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Default Re: Personal Dining vs Traditional?

We are sailing on the Ocean Princess on the 29th of January. We are confirmed at the second seating for dinner. If we do not want to go to the dining room one evening can we use the personal choice and eat when and where we want? Or do we have to dine in the dining room all the time?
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Old October 6th, 2001, 07:48 PM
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Default Re: Personal Dining vs Traditional?

Barbara,

Nobody aboard any Princess ship is going to hold a gun to your head and force you to go to your assigned seating for dinner, but it is a courtesy to let your waiter and your tablemates know in advance if you are not coming to dinner one evening during your cruise.

Even before the introduction of "Personal Choice Dining," Princess had provided alternatives to the main dining rooms on many ships. MV Ocean Princess and her three sisters currently offers three alternative dining venues.

>> The <a href=http://www.princess.com/onboard/fleet/ocean/oc_tour_hc.html> Horizon Court </a> offers a dinner buffet in the earlier part of the evening and an outstanding bistro menu in the later evening.

>> The features al fresco dining with a typical <a href=http://www.princess.com/onboard/dining/sterling.html> steak house menu for a surcharge of $8.00 per person. It shares facilities with the grill just forward of the pool area ("Riviera Grill" aboard MV Ocean Princess).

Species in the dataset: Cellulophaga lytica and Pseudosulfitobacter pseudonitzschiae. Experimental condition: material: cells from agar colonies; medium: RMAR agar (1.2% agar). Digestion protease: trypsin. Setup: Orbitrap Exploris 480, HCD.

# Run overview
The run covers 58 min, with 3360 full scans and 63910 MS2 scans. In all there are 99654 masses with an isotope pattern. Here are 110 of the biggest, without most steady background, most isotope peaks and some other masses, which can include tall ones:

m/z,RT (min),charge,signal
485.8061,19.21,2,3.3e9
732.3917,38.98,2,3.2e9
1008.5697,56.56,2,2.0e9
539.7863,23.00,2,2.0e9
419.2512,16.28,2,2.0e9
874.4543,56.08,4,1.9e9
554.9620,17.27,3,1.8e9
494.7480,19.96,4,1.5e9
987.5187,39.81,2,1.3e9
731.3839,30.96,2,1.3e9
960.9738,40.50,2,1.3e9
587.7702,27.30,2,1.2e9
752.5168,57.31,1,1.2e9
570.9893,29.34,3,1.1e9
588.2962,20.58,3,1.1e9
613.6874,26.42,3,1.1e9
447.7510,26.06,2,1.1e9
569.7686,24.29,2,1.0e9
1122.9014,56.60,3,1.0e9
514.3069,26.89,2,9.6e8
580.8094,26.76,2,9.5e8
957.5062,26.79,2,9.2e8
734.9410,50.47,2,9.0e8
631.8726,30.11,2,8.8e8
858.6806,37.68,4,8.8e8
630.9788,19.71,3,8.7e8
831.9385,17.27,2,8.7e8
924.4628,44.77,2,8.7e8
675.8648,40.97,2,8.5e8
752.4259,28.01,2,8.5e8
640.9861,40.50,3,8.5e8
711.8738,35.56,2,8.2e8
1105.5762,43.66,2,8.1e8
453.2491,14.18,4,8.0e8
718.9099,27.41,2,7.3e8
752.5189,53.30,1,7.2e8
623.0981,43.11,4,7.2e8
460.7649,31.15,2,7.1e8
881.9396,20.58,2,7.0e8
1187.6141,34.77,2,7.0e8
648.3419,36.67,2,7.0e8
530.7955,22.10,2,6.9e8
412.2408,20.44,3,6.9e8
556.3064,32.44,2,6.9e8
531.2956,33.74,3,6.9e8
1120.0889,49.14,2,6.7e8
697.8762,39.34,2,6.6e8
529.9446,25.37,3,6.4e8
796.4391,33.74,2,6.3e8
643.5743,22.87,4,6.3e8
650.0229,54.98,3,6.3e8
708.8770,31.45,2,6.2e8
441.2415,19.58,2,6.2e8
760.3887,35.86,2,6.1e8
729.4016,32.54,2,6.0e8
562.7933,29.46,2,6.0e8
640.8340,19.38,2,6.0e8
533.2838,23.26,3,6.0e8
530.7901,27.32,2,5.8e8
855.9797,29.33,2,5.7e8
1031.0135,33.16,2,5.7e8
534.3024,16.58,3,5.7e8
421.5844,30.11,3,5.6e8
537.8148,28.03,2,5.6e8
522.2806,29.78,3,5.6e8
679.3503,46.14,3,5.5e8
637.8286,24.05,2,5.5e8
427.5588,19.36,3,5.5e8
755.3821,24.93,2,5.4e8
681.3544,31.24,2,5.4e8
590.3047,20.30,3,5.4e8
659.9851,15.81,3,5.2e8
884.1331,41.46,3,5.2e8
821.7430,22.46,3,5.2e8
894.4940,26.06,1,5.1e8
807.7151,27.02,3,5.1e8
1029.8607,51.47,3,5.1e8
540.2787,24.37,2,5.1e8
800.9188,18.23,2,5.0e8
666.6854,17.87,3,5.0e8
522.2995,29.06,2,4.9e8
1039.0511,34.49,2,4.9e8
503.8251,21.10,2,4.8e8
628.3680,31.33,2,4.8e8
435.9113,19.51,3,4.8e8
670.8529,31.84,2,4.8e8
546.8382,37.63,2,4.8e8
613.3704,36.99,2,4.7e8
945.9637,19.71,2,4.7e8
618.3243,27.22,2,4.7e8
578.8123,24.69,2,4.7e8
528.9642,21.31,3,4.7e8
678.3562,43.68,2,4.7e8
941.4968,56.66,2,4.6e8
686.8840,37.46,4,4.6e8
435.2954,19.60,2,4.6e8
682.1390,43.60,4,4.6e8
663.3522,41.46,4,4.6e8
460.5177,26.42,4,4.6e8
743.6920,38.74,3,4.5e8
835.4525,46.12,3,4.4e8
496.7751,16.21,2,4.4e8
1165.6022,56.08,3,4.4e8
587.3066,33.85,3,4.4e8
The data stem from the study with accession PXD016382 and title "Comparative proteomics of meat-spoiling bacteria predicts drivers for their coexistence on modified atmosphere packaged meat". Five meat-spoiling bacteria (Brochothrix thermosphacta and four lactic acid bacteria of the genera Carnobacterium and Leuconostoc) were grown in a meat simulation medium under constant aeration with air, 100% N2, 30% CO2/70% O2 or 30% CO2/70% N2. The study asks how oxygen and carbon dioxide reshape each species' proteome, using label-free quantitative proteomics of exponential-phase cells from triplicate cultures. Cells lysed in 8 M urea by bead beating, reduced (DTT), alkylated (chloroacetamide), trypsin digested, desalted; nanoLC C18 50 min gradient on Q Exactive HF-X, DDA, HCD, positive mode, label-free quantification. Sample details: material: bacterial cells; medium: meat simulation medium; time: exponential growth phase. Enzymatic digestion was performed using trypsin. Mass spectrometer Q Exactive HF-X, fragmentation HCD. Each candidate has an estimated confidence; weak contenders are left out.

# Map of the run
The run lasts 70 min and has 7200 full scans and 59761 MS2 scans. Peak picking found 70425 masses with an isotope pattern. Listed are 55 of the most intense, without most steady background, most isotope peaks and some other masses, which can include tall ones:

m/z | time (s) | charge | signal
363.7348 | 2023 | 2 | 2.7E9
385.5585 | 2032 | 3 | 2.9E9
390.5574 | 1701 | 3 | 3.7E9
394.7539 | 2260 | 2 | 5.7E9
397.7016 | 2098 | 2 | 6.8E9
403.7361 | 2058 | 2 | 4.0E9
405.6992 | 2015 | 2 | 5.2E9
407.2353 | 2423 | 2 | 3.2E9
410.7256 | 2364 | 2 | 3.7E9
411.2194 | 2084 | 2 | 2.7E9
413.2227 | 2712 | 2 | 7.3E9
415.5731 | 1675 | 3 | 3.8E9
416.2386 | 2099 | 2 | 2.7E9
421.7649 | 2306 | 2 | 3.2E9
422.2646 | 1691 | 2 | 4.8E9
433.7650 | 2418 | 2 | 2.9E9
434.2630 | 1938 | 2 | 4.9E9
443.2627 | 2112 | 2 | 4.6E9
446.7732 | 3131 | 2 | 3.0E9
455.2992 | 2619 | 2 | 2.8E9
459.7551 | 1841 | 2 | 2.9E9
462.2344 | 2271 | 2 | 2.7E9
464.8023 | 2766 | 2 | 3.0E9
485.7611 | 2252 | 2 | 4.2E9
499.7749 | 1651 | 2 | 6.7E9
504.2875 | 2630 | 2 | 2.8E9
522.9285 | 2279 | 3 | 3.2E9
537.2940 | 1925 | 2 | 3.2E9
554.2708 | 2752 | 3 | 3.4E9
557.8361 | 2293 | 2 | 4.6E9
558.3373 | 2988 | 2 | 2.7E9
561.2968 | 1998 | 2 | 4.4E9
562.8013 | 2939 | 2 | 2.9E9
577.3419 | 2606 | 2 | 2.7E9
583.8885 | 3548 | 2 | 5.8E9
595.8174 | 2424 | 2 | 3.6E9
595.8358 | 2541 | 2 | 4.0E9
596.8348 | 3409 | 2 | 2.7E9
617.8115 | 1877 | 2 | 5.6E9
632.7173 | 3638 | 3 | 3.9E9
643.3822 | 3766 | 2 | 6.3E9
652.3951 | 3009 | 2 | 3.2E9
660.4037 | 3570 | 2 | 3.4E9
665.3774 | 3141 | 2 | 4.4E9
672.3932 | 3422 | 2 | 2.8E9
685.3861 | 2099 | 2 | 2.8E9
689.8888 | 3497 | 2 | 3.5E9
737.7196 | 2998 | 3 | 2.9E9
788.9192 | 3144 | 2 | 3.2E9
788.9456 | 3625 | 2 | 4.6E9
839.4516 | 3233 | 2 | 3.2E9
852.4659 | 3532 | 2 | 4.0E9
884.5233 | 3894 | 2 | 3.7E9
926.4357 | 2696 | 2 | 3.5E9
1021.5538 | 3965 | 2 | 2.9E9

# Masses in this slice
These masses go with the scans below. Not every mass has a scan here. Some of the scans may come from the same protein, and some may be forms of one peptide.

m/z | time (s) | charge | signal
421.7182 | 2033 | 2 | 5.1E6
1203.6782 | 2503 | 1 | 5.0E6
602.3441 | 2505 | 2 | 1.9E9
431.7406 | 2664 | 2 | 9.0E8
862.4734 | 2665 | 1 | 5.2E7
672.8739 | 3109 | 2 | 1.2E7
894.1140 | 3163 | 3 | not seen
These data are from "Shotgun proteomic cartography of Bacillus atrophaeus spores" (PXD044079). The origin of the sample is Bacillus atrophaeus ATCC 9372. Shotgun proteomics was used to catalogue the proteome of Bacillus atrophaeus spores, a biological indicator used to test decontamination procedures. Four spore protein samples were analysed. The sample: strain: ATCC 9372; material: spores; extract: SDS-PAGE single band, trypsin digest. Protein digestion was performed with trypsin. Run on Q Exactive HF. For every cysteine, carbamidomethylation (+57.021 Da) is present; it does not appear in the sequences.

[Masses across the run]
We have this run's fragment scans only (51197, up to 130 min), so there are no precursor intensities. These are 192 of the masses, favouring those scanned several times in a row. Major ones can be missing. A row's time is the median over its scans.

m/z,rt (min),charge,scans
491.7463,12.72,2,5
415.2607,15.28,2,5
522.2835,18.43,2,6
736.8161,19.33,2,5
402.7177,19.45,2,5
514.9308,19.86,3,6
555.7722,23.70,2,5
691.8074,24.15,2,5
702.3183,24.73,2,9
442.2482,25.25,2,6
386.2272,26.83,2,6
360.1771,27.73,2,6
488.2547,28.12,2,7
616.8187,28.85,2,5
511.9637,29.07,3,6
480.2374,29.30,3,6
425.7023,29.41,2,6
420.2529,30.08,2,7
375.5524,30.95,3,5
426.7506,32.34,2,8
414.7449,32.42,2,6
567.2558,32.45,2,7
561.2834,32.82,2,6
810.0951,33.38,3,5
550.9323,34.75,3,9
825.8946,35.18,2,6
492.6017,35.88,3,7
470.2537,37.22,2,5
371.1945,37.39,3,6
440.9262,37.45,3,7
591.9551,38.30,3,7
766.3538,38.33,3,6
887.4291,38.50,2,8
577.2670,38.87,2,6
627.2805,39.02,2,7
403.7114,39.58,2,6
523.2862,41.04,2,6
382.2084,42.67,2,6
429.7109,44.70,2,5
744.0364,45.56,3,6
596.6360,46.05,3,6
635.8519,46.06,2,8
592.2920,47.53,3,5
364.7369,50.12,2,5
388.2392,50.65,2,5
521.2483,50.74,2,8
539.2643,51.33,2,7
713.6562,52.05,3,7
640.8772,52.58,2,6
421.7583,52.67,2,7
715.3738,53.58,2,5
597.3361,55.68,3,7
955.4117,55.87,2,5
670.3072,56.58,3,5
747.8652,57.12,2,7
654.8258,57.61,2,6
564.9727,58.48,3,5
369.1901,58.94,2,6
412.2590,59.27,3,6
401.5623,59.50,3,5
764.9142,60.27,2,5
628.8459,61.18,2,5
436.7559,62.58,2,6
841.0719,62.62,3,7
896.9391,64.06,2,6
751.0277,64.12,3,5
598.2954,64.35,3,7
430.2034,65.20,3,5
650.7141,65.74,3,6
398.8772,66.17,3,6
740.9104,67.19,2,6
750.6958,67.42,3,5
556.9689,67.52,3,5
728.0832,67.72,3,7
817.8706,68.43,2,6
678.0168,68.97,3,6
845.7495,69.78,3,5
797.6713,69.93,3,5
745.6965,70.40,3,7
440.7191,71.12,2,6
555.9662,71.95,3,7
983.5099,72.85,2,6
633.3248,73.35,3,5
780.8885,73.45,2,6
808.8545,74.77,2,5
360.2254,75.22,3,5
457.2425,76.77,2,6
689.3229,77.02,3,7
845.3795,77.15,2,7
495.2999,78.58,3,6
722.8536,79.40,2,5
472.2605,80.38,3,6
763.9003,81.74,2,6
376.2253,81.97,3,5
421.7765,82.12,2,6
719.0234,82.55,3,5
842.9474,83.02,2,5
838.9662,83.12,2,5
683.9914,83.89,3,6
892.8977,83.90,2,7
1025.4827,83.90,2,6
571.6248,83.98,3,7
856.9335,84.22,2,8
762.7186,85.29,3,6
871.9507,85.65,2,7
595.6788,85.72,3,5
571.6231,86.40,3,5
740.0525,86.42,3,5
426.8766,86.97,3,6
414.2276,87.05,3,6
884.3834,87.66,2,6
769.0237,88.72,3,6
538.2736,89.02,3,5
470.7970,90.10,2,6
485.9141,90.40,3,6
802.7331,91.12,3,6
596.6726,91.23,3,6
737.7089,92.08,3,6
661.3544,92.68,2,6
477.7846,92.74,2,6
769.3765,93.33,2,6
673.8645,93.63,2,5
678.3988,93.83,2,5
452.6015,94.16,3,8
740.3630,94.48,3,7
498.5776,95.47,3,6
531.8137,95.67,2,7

>> The <a href=http://www.princess.com/onboard/fleet/ocean/oc_tour_lagos.html> pizzeria </a> ("Fabio's" aboard MV Ocean Princess) serves individual pizzas and calzones, all of which are very, very good. It opens during the afternoon, then again for the later evening.

That said, I guarantee that your waiter will be very disappointed if you decide not to eat dinner in the dining room. The main dining room does serve an excellent -- and well varied -- menu, so you won't be staring at the same few choices every night.

Here's another tip. Princess places great weight on responding favorably to special requests. In fact, rumor has it that no member of any Princess crew may ever refuse a passenger's request without first consulting his supervisor. Chances are, if you ask politely a day or two in advance, that any of the steaks served in the "Stirling Steakhouse" will appear on your plate in the main dining room -- without the surcharge. :-)

Have a great cruise!

Norm.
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Old October 6th, 2001, 09:25 PM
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Default Re: Personal Dining vs Traditional?

Can only speak of our first experience with Princess: the Grand on 9/9, and were happy with PC over traditional dining. Aside from the obvious advantage of flexibility in dining time, there were other plusses.